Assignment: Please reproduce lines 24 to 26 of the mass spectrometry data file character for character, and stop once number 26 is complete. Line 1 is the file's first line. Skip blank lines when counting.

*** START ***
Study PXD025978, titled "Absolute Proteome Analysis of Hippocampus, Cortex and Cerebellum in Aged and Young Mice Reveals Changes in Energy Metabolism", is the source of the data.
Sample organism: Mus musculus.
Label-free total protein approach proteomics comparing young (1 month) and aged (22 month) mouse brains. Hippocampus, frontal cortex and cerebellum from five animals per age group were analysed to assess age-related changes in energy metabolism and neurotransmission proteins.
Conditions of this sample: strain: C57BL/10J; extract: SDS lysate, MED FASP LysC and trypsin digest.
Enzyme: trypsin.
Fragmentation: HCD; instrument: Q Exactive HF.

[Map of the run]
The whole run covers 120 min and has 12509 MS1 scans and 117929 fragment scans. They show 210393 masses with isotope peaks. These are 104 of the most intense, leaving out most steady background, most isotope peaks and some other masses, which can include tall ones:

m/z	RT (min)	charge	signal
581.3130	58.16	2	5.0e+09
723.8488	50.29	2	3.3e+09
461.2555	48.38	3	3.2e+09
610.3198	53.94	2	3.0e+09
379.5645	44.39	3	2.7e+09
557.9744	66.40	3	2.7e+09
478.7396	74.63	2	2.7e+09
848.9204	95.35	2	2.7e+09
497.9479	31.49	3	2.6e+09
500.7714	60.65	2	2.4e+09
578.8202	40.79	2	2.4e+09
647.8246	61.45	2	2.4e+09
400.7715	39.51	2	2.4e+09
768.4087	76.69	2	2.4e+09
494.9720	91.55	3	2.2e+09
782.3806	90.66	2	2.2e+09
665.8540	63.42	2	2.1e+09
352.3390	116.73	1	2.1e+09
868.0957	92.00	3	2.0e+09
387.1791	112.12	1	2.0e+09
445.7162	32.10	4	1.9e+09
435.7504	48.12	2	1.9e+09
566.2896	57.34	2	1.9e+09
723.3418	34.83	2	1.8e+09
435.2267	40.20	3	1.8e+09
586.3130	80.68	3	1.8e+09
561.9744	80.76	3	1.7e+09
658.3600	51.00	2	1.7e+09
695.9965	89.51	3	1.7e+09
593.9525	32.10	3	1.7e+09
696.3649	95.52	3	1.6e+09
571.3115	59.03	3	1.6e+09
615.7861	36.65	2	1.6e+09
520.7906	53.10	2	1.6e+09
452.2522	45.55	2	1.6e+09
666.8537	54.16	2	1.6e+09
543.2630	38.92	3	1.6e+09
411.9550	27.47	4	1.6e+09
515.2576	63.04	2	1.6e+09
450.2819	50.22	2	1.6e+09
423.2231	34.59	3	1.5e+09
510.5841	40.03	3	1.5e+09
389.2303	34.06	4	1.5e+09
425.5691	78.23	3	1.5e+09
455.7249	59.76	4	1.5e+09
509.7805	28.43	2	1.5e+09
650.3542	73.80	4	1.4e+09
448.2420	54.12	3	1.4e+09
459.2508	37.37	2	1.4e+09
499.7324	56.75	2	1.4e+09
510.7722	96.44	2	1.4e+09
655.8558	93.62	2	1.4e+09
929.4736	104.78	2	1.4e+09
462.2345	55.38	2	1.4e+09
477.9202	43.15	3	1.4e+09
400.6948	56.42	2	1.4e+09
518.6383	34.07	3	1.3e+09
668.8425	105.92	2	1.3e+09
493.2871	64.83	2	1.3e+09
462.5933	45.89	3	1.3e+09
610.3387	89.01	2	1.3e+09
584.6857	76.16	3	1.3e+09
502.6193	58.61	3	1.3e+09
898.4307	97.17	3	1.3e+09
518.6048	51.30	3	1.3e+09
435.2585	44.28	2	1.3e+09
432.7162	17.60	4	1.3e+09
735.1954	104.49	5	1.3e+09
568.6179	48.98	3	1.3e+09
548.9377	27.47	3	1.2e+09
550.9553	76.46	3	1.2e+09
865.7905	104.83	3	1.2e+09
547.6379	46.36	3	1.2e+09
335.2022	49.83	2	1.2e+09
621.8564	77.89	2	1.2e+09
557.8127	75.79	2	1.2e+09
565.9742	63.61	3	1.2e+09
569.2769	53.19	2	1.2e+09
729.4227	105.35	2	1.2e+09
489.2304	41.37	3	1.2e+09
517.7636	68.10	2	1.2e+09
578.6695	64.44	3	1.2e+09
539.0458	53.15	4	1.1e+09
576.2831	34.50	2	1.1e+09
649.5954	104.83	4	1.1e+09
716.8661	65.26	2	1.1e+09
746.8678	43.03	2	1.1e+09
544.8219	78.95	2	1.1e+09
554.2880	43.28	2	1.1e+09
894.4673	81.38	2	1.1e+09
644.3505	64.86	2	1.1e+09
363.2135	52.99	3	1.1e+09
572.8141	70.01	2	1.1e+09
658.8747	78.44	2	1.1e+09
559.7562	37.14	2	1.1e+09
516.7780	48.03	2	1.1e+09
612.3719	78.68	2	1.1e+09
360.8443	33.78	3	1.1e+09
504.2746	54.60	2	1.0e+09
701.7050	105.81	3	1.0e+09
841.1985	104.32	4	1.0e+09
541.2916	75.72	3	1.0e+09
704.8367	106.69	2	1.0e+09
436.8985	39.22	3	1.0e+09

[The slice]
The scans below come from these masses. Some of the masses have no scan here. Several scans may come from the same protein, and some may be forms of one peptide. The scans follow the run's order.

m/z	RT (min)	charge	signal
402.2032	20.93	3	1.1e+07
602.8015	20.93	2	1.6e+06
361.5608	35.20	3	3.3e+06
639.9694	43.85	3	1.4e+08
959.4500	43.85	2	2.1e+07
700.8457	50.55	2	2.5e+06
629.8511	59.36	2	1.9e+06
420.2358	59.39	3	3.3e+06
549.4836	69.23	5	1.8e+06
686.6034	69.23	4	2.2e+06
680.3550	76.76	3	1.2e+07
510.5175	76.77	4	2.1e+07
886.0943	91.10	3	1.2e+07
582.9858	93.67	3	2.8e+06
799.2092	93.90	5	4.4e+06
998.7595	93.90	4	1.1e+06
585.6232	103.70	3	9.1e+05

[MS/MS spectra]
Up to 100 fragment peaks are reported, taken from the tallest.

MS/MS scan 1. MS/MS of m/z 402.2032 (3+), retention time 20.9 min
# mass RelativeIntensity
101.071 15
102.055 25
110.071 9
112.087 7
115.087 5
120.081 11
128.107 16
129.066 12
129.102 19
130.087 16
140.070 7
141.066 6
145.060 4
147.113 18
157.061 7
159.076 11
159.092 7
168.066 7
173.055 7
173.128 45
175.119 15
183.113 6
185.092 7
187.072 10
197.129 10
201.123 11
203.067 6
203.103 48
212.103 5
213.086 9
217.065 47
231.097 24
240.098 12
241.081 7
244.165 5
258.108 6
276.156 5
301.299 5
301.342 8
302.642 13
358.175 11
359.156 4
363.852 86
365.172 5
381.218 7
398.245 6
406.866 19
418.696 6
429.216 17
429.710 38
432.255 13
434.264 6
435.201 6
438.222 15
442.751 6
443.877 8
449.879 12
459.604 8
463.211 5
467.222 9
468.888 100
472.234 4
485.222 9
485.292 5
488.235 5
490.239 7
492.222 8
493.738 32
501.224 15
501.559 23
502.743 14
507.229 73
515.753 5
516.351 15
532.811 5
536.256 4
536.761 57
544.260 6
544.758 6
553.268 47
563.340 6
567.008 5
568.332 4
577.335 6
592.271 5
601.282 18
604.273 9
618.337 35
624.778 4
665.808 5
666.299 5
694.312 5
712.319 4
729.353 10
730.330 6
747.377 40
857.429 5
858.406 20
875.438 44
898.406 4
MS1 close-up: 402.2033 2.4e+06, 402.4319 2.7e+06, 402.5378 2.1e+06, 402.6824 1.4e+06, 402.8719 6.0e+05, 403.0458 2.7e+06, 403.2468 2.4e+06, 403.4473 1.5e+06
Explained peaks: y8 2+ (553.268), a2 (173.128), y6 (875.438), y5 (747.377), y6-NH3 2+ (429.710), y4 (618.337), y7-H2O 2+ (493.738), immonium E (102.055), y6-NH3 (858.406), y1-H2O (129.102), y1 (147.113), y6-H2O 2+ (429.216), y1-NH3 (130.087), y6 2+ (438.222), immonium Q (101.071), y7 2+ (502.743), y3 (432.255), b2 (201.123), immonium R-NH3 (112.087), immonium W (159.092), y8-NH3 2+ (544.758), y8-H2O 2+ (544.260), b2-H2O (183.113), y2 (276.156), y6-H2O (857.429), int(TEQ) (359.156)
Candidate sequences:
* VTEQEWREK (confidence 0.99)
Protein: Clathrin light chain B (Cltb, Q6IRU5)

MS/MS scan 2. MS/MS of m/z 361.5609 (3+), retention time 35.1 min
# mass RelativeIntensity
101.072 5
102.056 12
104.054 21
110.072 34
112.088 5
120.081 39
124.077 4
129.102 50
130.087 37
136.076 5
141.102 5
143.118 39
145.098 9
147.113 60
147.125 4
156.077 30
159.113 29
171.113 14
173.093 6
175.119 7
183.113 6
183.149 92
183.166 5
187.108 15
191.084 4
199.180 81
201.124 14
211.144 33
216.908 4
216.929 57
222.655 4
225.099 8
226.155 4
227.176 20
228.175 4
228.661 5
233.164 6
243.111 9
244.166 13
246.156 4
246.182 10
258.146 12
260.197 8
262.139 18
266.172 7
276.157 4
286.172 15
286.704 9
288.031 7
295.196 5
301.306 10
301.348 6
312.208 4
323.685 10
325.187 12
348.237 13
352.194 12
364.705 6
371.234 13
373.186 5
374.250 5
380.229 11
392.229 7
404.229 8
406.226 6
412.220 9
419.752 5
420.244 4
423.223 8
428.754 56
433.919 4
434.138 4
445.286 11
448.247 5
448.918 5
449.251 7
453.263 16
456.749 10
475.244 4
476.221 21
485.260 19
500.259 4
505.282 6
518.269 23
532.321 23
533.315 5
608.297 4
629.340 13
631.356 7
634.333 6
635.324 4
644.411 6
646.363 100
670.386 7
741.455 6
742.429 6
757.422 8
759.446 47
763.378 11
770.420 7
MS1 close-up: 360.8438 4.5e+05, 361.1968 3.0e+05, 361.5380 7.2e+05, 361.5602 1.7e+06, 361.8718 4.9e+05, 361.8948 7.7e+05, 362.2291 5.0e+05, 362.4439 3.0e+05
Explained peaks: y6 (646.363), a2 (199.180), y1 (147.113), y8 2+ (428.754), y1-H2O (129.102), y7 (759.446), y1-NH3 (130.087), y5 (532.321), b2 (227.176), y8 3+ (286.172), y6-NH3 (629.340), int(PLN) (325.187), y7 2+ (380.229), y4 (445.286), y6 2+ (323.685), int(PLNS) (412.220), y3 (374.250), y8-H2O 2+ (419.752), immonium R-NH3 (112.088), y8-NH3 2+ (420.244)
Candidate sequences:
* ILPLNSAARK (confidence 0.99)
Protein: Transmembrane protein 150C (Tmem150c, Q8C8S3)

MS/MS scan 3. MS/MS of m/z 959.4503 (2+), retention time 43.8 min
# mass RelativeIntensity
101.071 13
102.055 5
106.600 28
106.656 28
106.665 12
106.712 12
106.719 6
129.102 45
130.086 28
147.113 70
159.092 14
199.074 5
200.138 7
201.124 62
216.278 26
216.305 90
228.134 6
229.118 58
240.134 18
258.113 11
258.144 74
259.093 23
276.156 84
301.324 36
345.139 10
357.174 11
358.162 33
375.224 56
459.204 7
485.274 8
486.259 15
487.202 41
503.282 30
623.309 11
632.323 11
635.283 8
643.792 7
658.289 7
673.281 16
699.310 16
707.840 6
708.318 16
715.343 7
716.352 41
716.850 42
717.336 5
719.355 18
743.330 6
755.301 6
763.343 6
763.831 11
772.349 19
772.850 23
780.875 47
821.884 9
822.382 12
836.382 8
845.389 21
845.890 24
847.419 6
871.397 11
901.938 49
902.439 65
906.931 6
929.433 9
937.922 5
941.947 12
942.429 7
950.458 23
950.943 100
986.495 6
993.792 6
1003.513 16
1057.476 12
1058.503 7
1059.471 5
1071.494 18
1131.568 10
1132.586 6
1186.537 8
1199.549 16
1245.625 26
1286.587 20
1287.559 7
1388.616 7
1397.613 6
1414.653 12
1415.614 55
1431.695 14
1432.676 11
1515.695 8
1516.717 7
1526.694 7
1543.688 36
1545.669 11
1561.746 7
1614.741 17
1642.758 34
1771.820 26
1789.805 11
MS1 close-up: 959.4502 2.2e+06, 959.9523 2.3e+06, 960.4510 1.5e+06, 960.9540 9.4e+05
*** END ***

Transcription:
494.9720	91.55	3	2.2e+09
782.3806	90.66	2	2.2e+09
665.8540	63.42	2	2.1e+09